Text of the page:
“But I still — I still think it was funny, so I don’t apologize that much. It was a funny joke, sorry!” Ohhhh, as long as you think it’s funny to make rape jokes (Who has more dedication, ambition, and drive? Kobe only raped one girl, Lebron raped an entire city. +1 for Lebron”) and belittle the struggle of LGBTQ folks to live with the openness you enjoy (“at least if we end up getting into a nuclear standoff with Russia over gay rights we’ll know this universe is just a satirical simulation”) then it’s all good. We didn’t know you were trying to be funny! If we had known that…. JK, it’s still fucking offensive. You know, “you can’t take a joke” is the oldest excuse in the book. If you can’t tell a joke without shitting on black people, women, poor people, and gays, then damn, son, you can’t tell a joke.

“I think the tech world is just kind of — it doesn’t have a woman problem. Women in tech are great. There’s just not that many of them because tech is just a kind of thing that a lot of women aren’t that interested in, I think.” Yeah…. wow. This is just about the least nuanced view of a very complicated issue that I’ve seen in a while. There are a lot of reasons that there aren’t as many women in tech as men, not the least of which is your attitude, as expressed on Twitter, would make it very unlikely that any women would want to work for you. Nobody likes to force themselves into a party to which they’re not invited, and your tweets are part of the hostility (along with Titstare, etc) that make it appear to the outside that tech has a No Girls Allowed sign. What’s more, the idea that STEM is not for women is pushed onto girls at a very young age (“Too pretty for math” t-shirts, for example). We’re not born with a distaste for computers; in China, 40% of engineers are female. This shit is culturally created, and you’re contributing.

“The freewheeling nature of it is what leads to innovation. And my fear is that if we’re all going to police what we say, maybe we lose that innovation.” You can be freewheeling without being offensive. It’s possible, I promise, it just takes a little more effort than you’re willing to put in. Take comedy, for example, only the laziest comedians think that the only way to get a laugh is with a “Let me tell you something about women… ” joke. The smart ones, the Louis CKs and the Rob Delaneys, know that you don’t have to make people with fewer opportunities than you the punchline. You’ve been living in a No Girls Allowed treehouse for the last twenty years, and we’re knocking on the door saying that bro-time is now over. Get with it. Being professional doesn’t mean boring, but it does that you must treat people with respect and promote equality in your workplace, especially when you’re the boss.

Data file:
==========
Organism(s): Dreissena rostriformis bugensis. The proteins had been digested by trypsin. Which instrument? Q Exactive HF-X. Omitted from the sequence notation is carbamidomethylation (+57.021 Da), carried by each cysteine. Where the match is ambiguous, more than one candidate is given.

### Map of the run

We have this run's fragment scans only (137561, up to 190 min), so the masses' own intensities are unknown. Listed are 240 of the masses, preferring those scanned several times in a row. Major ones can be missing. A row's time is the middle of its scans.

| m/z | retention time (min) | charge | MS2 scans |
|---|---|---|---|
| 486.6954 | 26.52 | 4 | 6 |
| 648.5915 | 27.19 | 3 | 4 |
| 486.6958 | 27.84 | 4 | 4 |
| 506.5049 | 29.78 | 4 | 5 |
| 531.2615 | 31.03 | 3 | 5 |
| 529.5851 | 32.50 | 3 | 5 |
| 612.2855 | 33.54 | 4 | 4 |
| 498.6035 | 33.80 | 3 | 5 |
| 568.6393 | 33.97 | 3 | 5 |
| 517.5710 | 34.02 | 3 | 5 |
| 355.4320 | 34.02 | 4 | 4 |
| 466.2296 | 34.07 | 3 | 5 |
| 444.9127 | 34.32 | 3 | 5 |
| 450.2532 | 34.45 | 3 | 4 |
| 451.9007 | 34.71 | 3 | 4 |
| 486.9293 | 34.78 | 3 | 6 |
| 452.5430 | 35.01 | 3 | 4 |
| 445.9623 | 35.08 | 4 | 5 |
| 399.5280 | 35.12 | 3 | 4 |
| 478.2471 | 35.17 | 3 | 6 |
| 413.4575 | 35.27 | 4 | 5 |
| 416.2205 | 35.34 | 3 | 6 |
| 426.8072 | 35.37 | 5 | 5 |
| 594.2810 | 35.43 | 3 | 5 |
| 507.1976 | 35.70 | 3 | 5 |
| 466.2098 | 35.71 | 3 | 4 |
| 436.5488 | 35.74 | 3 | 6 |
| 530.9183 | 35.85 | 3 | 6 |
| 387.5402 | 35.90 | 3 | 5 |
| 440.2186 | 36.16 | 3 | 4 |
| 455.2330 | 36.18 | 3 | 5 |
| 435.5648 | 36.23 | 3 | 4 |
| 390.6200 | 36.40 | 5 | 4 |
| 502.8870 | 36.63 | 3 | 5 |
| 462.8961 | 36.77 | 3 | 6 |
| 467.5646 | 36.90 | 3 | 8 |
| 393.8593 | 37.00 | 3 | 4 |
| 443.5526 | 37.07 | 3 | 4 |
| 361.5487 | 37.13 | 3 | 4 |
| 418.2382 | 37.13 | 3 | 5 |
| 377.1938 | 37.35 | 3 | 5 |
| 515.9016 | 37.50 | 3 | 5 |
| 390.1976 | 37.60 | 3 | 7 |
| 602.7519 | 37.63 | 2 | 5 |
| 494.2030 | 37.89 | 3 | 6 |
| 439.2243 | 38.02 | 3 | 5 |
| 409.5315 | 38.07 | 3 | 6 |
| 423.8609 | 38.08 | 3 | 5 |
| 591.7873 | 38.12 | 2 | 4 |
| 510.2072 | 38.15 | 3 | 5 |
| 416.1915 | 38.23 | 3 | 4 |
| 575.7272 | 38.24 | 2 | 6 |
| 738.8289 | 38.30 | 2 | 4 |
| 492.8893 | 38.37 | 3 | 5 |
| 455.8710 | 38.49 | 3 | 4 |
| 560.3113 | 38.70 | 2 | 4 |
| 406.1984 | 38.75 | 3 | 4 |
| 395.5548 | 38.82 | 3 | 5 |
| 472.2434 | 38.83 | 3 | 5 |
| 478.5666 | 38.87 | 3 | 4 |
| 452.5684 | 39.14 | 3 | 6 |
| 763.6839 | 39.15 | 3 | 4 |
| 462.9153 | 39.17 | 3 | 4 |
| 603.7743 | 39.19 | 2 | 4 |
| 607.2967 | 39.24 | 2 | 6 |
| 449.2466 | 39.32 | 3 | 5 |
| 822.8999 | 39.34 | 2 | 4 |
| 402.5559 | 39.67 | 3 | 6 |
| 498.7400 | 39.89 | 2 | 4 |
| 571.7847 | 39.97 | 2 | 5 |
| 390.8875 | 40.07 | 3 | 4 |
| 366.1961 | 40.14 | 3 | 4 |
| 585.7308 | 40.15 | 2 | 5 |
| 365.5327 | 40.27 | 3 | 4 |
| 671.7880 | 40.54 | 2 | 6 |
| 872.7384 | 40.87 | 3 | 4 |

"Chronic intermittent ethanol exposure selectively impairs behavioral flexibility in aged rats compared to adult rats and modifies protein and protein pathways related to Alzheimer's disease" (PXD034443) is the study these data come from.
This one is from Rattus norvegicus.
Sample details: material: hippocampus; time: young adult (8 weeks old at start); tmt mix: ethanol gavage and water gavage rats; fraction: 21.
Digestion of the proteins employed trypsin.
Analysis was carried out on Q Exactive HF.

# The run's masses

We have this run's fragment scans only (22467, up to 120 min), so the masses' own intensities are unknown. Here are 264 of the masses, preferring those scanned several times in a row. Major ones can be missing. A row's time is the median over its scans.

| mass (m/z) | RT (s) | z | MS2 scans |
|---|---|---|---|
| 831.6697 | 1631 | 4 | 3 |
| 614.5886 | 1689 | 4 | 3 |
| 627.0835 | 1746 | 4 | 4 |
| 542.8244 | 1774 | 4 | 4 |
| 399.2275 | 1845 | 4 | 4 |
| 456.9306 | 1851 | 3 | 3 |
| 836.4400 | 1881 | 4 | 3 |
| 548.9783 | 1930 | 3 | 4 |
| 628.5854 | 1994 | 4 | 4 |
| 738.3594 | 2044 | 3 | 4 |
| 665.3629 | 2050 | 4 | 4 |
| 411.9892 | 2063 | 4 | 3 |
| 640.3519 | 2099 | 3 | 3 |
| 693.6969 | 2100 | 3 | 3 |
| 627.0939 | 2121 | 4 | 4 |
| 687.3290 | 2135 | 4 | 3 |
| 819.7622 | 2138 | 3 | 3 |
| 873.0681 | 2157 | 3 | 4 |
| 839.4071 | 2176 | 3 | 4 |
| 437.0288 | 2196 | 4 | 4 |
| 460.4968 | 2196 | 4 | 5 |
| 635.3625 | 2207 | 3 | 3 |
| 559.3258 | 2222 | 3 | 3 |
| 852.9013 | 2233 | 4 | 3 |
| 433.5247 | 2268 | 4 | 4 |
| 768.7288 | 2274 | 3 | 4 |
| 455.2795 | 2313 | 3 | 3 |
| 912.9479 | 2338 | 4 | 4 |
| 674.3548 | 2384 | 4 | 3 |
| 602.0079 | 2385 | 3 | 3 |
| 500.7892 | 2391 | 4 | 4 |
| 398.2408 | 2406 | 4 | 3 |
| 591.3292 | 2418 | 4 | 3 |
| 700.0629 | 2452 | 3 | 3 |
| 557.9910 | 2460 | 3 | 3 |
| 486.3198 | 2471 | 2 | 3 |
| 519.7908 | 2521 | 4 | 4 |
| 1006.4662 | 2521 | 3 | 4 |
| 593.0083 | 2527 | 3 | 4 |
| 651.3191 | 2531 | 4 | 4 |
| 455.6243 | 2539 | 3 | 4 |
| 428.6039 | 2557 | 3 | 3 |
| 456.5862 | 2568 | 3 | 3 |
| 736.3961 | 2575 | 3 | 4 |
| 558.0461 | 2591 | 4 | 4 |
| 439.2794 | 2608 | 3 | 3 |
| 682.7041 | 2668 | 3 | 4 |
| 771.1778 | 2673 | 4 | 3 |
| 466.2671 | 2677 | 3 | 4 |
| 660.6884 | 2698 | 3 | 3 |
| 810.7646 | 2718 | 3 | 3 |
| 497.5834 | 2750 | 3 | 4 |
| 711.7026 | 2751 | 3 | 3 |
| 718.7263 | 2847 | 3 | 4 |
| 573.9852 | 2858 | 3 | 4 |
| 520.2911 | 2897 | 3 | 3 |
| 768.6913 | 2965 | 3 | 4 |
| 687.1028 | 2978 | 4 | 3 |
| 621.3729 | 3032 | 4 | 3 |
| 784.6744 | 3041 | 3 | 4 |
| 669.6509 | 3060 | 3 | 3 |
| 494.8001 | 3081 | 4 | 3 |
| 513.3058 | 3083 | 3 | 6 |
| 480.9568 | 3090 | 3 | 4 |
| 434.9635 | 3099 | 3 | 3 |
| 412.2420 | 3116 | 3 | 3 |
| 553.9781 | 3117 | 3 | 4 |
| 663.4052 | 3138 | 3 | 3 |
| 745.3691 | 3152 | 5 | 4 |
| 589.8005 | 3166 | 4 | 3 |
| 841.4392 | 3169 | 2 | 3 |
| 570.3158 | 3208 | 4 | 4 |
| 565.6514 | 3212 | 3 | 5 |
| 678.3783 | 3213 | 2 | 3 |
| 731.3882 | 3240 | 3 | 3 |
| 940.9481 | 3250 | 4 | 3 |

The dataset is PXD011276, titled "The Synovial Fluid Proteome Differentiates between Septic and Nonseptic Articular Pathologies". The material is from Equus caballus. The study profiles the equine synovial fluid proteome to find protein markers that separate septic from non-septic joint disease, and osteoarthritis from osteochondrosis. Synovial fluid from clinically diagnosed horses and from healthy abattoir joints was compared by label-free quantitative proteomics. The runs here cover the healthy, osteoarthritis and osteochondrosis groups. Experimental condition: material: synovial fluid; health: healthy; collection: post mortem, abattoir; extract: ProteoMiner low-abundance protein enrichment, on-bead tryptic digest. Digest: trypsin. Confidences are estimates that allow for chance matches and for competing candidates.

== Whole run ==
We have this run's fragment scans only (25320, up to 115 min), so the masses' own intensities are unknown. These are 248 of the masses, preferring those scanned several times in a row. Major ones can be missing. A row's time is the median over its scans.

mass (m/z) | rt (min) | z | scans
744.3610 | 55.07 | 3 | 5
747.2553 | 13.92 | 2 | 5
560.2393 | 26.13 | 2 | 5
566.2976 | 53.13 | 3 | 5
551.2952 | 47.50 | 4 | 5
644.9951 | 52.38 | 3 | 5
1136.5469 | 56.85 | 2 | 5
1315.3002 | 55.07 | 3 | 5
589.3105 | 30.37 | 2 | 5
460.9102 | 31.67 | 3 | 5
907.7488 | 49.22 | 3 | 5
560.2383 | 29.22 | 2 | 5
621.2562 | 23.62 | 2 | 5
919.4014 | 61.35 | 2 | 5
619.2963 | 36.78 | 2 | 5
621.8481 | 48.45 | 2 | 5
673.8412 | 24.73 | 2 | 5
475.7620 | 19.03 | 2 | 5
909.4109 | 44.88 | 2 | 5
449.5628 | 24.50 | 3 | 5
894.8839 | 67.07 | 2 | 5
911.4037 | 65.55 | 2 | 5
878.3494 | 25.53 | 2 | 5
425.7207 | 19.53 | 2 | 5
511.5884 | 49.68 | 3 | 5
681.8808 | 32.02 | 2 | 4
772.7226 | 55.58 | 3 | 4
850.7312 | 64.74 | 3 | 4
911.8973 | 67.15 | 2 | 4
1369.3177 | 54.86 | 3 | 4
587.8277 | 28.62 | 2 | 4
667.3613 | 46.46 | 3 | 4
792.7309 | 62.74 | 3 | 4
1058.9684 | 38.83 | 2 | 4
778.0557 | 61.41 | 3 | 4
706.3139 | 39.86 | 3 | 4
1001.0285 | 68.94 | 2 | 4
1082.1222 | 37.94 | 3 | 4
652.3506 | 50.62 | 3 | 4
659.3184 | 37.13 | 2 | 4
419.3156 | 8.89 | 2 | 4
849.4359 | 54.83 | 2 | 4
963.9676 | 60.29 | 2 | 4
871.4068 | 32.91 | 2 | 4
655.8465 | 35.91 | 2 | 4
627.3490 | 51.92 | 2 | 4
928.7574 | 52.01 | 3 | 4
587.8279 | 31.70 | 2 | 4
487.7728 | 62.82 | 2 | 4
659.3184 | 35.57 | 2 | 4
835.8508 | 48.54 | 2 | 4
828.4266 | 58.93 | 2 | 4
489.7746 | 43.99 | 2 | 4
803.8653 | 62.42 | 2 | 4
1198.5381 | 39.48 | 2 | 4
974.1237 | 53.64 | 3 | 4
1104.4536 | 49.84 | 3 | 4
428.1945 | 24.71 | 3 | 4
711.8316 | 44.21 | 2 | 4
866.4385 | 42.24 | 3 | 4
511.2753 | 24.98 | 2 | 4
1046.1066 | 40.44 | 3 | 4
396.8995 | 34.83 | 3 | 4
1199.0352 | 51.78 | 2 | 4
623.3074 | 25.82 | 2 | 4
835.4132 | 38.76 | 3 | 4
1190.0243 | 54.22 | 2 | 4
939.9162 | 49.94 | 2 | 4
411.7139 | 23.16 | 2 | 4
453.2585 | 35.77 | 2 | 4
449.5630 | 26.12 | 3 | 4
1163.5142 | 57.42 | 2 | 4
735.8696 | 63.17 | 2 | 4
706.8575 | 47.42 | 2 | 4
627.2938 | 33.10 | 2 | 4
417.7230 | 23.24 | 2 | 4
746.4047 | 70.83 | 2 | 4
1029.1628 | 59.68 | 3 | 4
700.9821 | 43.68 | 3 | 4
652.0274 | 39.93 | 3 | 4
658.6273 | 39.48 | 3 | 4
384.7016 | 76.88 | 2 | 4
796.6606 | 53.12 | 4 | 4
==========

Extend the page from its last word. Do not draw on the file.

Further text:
“Real misogyny is, you know, hatred of women and violence against women and all that. Those are terrible things, but let’s not devalue those things, let’s not make those things, let’s not trivialize them by using the same words for things like Titstare. I mean, Titstare is harmless. It’s crass, but it’s harmless.” It’s absolutely 100% not harmless. It is the opposite of harmless, it is full of harm. Titstare is about objectifying women, as in… viewing women as objects. Violence against women, what you call “real misogyny,” springs directly from that same belief. When you think that women exist for your pleasure, to look at or touch or fuck, then it is easy for you to treat them disposably, violently, disrespectfully. When you believe women are some sort of “other” category of sort-of humans, you are beginning to create the justification that people use all the time to prevent women from voting, driving, governing. It is from that same place of othering that domestic abuse, sexual assault, and rape come from.